Hey man what’s the deal with this?  When I inhale the diaphragm descends and ideally, the sacrum counternutates to accept the viscera and all the pelvis mechanics follow.  

Let’s talk spinal inhalation. The lumbar spine should be able to accept some of that viscera and expand (i.e. reverse its lordotic curve). Otherwise, the counternutation wouldn’t happen.  

Should the rest of the spine move into Flexion or would they spine move more into extension at thoracic spine?

I just heard someone say the thoracic spine would extend on inhalation and I was torn, so I was like, “I gotta ask ZC about this.”

I’m thinking lower ribs would bucket handle, sternum would pump handle, scaps should abduct, upwardly rotate, and IR (?)   So what’s the dealio?

Dowager’s Hump 

I am struggling to understand what could be going on with a Dowager’s Hump. Could you explain what you’d expect going on with it and what the expected limitations would be on the table? Maybe some initial exercise prescription based on expected limitations?   

What is the best sitting posture? 

Is it okay to sit in flexion?

What is a swayback posture? 

Is the swayback posture a similar compensation to a Dowager’s hump?

Which motion plane should be restored first in the lumbar spine? 

Does restoring more “neutral” lordosis allow for better spinal rotation naturally, or do you have clients perform bottom-up and or top-down rotation mobility exercises?  

Excessive lumbar flexion?

Do I ever see issues with excessive flexibility into lumbar flexion as an adaptation to a concentric strategy in the thorax

What influence does the lower trapezius have on the spine?

I’m wondering about the role of the lower traps in relation to compression of the upper back and lower neck (like I have).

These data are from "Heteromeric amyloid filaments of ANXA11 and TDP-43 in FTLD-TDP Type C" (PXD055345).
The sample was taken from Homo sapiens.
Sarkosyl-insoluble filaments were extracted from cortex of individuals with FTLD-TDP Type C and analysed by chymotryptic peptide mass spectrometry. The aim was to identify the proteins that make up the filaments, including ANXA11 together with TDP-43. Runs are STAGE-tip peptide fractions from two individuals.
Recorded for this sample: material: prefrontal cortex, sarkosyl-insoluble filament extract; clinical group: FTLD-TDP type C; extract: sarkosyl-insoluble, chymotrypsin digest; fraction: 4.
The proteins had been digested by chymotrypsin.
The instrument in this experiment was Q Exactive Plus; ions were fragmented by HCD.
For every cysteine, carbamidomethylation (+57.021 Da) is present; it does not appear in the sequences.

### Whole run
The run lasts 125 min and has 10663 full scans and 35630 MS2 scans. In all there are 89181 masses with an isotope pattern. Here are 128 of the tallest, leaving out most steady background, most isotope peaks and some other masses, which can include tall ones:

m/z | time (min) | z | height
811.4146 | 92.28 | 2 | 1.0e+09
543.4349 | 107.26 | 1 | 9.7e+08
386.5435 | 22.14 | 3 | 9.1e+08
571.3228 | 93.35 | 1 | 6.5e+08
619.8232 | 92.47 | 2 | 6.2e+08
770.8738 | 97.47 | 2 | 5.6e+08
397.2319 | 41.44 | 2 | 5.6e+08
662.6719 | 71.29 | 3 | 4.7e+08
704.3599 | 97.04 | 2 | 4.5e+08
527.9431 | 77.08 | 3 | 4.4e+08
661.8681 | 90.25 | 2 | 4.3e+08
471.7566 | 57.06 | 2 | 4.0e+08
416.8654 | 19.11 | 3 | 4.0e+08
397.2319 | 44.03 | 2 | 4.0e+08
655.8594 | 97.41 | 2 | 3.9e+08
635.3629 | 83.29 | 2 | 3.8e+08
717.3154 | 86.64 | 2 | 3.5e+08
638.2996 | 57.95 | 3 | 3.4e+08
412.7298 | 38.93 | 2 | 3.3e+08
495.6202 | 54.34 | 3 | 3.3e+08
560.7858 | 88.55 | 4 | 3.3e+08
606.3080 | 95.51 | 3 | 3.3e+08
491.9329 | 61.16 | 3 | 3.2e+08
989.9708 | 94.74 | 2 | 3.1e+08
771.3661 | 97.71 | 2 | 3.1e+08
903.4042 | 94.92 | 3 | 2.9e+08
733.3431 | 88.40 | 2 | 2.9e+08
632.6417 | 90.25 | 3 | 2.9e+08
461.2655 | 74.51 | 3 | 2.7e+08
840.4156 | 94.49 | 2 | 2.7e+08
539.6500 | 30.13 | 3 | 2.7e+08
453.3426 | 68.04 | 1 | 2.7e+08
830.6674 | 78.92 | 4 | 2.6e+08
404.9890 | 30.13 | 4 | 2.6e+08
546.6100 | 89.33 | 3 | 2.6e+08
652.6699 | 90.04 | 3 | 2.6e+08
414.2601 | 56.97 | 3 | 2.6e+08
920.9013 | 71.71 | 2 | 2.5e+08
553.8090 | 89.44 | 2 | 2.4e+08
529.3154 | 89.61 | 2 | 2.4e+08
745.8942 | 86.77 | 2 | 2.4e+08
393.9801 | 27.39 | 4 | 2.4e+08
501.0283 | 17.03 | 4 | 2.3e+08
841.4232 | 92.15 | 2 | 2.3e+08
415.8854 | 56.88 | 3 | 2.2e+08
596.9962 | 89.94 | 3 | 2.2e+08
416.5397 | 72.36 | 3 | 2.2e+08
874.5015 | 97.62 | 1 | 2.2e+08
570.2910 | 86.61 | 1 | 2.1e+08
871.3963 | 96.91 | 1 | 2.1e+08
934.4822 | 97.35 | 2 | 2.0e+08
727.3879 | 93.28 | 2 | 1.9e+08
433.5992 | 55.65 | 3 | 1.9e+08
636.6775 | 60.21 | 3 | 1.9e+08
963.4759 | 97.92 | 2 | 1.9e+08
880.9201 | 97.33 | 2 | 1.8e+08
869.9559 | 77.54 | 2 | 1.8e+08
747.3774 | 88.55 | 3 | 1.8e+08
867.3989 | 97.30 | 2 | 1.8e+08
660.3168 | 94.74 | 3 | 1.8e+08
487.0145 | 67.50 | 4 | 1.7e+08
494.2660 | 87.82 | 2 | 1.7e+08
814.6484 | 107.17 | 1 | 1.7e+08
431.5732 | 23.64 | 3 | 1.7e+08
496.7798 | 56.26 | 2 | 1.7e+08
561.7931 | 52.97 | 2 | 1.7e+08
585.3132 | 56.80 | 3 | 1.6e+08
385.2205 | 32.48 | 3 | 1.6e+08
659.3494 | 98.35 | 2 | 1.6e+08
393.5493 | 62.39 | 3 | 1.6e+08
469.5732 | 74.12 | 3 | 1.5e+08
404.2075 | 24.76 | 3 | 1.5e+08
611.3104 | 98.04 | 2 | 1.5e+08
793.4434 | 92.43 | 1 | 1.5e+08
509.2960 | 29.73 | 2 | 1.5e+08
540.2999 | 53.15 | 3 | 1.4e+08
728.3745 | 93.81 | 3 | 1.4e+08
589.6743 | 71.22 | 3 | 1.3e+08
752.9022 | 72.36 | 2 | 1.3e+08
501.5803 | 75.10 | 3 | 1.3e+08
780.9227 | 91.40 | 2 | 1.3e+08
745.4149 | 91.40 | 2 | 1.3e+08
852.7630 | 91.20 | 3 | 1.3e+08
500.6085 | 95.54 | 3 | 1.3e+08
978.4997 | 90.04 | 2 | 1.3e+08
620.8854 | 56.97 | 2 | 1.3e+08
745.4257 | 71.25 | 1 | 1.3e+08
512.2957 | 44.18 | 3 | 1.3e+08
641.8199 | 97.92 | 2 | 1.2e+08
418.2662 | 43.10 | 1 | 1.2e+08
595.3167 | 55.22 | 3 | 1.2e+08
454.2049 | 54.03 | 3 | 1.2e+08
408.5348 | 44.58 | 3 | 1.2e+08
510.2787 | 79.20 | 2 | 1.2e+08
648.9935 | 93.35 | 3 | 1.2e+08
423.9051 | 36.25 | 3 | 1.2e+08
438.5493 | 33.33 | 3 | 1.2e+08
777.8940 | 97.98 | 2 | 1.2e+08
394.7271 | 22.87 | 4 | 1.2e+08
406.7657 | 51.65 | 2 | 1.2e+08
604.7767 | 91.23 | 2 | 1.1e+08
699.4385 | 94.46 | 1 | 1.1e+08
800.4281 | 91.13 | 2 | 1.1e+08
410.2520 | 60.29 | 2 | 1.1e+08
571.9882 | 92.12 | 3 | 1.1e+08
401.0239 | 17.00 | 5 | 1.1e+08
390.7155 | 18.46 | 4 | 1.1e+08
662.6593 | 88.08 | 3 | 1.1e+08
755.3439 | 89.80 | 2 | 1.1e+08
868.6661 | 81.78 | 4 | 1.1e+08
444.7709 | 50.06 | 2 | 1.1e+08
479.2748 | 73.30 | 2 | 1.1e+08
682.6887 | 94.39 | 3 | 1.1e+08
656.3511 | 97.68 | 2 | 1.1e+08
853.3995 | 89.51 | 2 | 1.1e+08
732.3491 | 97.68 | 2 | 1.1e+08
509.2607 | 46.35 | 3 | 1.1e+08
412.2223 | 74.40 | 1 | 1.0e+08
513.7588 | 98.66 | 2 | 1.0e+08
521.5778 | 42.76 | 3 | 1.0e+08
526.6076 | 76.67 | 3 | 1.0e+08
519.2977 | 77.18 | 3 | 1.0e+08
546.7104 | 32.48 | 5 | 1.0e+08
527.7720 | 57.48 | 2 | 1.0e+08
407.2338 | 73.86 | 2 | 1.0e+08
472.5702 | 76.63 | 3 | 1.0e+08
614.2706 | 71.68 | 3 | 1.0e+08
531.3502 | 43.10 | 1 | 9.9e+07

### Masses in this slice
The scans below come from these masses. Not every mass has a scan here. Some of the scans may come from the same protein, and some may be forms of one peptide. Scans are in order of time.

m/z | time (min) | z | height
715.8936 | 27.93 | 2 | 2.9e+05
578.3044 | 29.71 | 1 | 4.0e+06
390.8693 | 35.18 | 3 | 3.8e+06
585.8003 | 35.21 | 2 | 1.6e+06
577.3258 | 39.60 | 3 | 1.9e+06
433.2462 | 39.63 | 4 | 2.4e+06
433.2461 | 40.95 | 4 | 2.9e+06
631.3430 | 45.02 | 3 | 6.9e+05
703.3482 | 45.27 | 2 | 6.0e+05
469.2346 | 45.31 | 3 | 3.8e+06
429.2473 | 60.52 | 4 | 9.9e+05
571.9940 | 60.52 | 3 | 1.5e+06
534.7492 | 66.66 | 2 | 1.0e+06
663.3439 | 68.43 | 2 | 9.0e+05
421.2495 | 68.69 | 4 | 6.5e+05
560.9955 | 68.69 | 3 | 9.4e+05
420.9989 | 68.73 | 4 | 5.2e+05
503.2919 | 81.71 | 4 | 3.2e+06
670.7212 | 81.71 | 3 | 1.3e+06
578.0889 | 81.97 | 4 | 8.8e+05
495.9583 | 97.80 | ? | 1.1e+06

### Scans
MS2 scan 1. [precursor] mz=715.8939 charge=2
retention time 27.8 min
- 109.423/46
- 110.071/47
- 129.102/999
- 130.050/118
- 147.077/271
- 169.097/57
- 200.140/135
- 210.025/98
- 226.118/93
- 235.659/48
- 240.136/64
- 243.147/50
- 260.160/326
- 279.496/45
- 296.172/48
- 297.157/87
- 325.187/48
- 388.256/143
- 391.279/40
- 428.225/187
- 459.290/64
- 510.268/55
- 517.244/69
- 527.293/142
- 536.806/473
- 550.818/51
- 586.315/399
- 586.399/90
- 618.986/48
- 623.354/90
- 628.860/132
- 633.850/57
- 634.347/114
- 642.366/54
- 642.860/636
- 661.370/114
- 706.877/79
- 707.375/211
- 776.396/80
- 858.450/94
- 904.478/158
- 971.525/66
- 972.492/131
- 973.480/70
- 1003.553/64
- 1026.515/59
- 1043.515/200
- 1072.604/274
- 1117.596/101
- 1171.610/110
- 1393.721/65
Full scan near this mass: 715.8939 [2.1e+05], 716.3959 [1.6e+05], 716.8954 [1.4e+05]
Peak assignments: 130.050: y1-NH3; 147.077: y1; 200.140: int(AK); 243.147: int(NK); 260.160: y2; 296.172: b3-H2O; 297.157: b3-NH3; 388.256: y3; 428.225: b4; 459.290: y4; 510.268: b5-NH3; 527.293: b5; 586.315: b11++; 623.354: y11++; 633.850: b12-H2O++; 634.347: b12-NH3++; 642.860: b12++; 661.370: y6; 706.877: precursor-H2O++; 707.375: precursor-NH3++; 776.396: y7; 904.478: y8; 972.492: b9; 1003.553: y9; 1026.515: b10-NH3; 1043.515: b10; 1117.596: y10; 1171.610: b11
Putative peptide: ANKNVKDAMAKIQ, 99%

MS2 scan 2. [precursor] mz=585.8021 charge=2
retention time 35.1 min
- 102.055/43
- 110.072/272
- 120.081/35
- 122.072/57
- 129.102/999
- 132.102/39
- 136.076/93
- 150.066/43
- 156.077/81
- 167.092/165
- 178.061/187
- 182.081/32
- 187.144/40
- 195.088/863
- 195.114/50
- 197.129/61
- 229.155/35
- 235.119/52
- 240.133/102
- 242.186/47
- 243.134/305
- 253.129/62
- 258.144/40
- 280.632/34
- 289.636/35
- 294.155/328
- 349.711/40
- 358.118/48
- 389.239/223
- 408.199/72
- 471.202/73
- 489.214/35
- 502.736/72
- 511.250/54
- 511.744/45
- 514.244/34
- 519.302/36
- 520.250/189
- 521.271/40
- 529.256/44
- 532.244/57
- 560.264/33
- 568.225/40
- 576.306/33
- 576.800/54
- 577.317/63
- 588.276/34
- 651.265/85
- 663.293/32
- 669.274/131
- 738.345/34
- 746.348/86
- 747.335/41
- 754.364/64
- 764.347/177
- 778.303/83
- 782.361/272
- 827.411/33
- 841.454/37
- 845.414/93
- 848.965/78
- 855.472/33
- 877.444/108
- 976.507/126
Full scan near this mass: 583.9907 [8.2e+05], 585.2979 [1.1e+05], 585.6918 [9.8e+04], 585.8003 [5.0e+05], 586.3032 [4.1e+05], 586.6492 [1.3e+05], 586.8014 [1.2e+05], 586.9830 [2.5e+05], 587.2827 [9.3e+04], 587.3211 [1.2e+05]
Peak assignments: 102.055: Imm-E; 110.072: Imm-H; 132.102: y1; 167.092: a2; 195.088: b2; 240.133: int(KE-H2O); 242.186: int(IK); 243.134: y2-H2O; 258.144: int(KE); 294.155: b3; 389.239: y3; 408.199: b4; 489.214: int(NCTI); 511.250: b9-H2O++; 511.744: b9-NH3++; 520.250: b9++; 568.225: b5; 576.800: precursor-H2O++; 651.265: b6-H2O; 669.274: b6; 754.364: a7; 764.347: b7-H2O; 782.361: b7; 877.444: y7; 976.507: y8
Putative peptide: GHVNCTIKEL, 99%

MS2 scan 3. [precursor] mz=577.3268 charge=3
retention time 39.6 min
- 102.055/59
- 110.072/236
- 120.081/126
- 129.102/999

I watched Bill talk about Is, Ts, and Ys being counterproductive usually in wide ISA people who are compressed up top, but are there situations where lower traps can be useful anyway for such people? The normie PTs always say to use lower traps to help “shut off” the upper traps and I’m wondering what mechanism they’re even referring to…  

The cat-cow exercise 

Thoughts on cat-cow exercise? Useful for breathing mechanics? Useful for fluid slushing?

How does a spinal fusion impact breathing?

How would a spinal fusion effect one’s breathing?

Sum Up

  • During inhalation, expansion occurs in the bottom-front part (parasternal intercostals) and upper posterior aspect (dorsal rostral intercostals) of the ribcage. 
  • A Dowager’s hump is an upper thoracic/cervical curve exaggeration likely secondary to an exhaled posterior thorax and manubrium. Treatment should focus on stacking and driving progressive ribcage expansion from the bottom-up.
  • The best sitting posture is one that is constantly changing.
  • A swayback posture involves the thorax shifting posteriorly and the pelvis translating anteriorly
  • Working on stacking is easier than shifting and rotating. Attack these movements in that order.
  • Excessive lumbar flexion could occur secondary to concentric orientation anteriorly.
  • Lower trapezius is useful for driving dorsal rostral expansion when done unilaterally.
  • The cat-cow exercise is useful for driving multi-segmental inhalation/exhalation mechanics, but most people hinge at specific areas.
  • Spinal fusions will limit full respiratory excursion, though favorable movement changes can still occur.

Image by kalhh from Pixabay